If you are ejected from a car, you are more likely to sustain fatal injuries. Earlier this month a man from Greenwood, SC was killed in a single-vehicle crash.
The Index-Journal reported on how Greenwood County Coroner Sonny Cox identified the victim as Dexter Raynard Norman Jr., 21, of 328 Greenbriar Drive. He said Norman appears to have died of injuries he sustained in the wreck.
Norman was driving a car that veered off the right side of the road. It overturned and the driver was ejected, hitting a guide wire and a fence. Police said he was not wearing a seat belt. He was airlifted to a hospital in Greenville, where he later died.
According to Centers for Disease Control and Prevention, more than half of the people who die in car crashes were not restrained at the time. Three decades ago very few motorists wore seat belts. Now, only 1 in 7 people fail to buckle up.
South Carolina has a safety belt law that requires every driver and passenger to buckle up on the highways. The driver is responsible for requiring every occupant 17 years of age or younger to wear a safety belt or be secured in a child restraint system as required by law.
"However, a driver is not responsible for an occupant 17 years of age of age or younger who has a driver's license, special restricted license, or beginner's permit and who is not wearing a safety belt," states Buckle Up South Carolina.
The federal government is also poised to speed up research on safety systems that prevent drivers operating their cars if they are not wearing a seat belt, as well as if they are drunk. South Carolina uses ignition interlock devices for repeat DUI offenders.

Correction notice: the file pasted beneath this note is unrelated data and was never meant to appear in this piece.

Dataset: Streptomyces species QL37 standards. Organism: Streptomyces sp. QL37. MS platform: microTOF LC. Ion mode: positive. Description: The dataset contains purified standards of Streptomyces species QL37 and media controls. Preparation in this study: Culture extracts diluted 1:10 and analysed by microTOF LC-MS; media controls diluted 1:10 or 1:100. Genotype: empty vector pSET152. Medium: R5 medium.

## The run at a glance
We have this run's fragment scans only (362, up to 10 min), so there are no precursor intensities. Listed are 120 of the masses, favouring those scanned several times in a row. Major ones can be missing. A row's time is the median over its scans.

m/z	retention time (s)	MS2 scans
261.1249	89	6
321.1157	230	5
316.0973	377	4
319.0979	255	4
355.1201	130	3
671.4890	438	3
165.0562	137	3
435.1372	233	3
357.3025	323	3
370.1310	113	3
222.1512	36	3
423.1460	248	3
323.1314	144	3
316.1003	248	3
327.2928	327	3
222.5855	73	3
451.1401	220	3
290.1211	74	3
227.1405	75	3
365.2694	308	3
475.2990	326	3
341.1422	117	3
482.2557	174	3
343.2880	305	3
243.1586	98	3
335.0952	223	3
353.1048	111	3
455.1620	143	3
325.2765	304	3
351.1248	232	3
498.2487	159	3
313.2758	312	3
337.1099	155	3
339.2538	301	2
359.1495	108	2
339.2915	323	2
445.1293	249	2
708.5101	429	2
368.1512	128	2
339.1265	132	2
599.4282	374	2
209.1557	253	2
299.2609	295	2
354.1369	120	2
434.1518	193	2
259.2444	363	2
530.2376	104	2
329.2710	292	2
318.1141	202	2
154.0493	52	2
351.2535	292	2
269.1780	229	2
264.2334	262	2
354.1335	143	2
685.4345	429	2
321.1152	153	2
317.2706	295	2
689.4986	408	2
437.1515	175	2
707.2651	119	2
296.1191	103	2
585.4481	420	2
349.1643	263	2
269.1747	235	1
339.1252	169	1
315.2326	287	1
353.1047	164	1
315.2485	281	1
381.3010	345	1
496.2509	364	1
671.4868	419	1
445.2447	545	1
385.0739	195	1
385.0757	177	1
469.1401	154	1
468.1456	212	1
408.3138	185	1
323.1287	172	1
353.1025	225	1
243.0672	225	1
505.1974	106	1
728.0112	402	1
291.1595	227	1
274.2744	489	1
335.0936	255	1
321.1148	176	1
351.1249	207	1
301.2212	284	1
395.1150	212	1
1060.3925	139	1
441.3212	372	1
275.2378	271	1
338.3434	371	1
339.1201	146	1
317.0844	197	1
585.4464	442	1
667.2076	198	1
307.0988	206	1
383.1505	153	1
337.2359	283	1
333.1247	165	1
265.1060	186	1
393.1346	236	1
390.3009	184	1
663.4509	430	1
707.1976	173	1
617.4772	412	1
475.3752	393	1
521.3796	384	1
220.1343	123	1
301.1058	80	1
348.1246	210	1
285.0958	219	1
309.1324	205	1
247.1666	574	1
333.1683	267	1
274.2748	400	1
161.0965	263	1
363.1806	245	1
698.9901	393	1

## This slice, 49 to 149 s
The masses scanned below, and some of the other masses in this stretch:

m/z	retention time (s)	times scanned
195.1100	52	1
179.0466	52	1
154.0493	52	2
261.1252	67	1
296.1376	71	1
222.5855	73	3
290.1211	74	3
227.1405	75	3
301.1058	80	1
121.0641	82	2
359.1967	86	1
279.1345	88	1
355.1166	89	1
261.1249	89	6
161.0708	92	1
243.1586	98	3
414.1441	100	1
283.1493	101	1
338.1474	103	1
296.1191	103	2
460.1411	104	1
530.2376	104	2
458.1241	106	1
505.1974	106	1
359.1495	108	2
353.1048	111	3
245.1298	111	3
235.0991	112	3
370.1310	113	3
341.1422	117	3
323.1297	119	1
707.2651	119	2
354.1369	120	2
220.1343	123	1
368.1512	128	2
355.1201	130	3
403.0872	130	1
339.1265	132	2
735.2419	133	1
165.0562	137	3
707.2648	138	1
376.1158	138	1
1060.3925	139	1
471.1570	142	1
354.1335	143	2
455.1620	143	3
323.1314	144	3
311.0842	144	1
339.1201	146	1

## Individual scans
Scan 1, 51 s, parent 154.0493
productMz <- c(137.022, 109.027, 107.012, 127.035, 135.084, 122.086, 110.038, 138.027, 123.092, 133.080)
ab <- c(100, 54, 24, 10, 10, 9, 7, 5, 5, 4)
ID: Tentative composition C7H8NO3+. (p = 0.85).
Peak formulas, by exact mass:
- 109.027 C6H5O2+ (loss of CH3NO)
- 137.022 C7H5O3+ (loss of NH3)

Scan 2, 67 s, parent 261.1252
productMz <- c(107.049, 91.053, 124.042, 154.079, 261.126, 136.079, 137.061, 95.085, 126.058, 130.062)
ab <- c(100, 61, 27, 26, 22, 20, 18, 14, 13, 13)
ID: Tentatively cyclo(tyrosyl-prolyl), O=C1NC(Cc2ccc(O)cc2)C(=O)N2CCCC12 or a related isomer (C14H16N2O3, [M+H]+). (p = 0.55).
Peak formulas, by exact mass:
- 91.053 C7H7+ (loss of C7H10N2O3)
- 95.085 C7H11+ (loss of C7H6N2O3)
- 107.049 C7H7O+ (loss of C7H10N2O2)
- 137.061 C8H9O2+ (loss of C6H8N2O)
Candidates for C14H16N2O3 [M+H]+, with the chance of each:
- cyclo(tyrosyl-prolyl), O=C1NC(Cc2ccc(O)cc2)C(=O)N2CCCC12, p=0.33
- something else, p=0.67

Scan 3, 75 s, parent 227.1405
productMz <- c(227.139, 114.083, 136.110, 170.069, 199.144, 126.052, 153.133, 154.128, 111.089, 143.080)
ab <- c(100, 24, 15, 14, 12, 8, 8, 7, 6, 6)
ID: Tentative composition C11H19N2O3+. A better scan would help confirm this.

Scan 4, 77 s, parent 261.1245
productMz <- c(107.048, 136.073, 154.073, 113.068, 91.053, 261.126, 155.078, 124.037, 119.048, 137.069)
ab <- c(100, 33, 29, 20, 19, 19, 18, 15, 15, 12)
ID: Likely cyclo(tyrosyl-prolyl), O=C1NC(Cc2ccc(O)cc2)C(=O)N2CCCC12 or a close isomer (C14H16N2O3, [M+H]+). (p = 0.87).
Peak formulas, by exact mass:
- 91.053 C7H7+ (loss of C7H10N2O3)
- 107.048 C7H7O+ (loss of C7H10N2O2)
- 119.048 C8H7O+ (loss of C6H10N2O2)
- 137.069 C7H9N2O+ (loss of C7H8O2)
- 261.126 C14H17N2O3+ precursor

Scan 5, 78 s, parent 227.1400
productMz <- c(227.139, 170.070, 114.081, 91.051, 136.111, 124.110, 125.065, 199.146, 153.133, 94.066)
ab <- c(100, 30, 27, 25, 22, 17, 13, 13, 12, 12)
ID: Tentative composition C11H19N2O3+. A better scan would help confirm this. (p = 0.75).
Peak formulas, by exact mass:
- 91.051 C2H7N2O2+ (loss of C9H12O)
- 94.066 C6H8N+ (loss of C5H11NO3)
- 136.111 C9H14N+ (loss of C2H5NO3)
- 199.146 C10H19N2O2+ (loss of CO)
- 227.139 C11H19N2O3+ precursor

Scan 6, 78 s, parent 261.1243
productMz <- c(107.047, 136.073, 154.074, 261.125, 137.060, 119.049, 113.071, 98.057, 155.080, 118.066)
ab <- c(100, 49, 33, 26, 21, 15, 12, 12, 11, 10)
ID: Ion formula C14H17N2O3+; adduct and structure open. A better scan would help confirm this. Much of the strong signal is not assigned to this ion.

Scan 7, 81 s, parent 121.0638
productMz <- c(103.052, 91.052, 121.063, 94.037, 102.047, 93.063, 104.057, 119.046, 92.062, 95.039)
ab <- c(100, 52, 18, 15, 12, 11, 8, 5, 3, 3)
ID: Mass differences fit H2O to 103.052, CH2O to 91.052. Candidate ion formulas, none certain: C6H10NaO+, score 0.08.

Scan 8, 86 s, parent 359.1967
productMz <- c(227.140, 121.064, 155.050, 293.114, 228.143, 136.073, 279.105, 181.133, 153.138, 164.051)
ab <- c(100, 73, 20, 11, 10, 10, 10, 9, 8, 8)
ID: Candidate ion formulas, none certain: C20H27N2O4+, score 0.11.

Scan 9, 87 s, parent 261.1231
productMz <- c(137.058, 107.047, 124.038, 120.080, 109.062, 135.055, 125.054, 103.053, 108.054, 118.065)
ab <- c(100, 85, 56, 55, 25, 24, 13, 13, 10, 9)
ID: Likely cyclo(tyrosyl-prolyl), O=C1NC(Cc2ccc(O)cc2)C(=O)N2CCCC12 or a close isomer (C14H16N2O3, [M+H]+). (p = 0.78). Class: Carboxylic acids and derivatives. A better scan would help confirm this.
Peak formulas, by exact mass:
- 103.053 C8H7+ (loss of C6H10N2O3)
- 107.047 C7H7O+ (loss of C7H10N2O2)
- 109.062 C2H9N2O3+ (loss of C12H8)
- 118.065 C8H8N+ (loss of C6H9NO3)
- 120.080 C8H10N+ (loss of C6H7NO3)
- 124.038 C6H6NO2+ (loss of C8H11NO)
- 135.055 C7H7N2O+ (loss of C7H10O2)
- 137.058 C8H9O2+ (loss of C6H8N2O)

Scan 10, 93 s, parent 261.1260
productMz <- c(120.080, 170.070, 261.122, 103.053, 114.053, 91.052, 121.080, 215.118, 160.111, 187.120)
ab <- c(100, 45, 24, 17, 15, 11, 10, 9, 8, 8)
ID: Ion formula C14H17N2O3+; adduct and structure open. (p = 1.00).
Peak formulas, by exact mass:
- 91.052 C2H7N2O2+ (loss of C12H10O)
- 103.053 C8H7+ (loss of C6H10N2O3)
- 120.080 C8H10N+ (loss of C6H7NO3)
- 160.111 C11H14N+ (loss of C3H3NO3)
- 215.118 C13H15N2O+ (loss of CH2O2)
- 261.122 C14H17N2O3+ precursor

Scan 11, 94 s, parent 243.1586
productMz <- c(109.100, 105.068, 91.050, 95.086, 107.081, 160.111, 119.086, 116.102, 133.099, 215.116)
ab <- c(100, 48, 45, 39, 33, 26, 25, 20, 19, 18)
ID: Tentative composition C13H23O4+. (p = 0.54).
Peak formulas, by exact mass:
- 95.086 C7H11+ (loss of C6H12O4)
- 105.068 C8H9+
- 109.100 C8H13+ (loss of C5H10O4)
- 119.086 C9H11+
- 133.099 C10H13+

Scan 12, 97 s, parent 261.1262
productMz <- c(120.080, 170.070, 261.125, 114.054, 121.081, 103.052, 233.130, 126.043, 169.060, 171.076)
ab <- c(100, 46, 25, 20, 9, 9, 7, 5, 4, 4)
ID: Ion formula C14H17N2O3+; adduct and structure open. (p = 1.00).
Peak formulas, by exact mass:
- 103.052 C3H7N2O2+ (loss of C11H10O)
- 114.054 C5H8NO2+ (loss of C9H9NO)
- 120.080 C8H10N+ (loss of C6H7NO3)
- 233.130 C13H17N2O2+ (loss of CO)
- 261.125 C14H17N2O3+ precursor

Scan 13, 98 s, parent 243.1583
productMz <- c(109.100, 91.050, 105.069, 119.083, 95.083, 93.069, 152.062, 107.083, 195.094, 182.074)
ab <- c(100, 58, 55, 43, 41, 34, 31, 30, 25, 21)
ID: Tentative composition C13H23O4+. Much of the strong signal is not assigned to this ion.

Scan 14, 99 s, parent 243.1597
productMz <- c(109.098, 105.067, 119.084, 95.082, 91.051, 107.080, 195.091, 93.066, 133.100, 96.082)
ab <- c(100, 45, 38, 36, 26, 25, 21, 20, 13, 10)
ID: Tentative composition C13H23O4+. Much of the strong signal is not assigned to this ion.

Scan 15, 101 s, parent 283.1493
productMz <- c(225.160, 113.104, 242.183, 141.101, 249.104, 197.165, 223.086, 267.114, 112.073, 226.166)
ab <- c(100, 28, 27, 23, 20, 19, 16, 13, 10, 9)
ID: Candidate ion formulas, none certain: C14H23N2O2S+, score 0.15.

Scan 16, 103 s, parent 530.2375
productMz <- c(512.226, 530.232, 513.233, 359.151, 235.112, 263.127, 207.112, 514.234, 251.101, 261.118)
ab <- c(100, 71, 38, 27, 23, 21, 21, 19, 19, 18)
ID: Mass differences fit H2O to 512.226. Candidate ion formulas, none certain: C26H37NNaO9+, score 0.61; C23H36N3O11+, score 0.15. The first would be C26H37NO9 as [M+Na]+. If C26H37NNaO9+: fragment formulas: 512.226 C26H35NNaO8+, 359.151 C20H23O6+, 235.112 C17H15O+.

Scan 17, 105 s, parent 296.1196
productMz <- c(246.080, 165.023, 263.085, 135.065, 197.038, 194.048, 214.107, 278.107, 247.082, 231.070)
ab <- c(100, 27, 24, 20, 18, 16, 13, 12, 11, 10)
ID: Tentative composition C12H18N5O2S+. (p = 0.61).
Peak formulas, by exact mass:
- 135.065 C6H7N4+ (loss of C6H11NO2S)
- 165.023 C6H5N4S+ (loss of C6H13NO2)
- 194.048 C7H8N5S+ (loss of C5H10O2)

Associated Press recently reported that federal transportation officials expect to decide by the end of this year how to encourage car makers to provide sophisticated safety systems in more cars. Some of these systems are already available in high end cars.
A number of vehicles are equipped with systems that warn of an imminent collision and lead the car to brake automatically to avoid a crash or make the impact less severe.
The National Highway Traffic Safety Administration (NHTSA) states innovations such as collision avoidance, seat belt interlocks and driver alcohol detection systems, could dramatically reduce deaths on the roads of the United States.
The announcement came as officials released data that pointed to the first rise in highway deaths since 2005. There were 33,561 traffic deaths in 2012, which was 1,082 more than the year before, Associated Press reported.
David Strickland, the head of the NHTSA, told reporters during a conference call that some Americans are still driving drunk and are failing to wear seat belts.
"These technologies are in within reach," he said. "They address the top three highway safety threats. They have the potential to significantly decrease those deaths. We only need the will to act."
The technology is unlikely to be a quick fix to drunk driving or the flouting of seat belt laws. The technology is still at least five years away, Strickland said.
At the Masella Law Firm we represent many people who have been injured in accidents involving drunk drivers. If you have been injured in a car accident through the fault of another driver, or by a drunk driver, you may be able to make a claim against the at-fault driver's insurance policy. Call our Columbia car accident lawyers at 803.748.9990.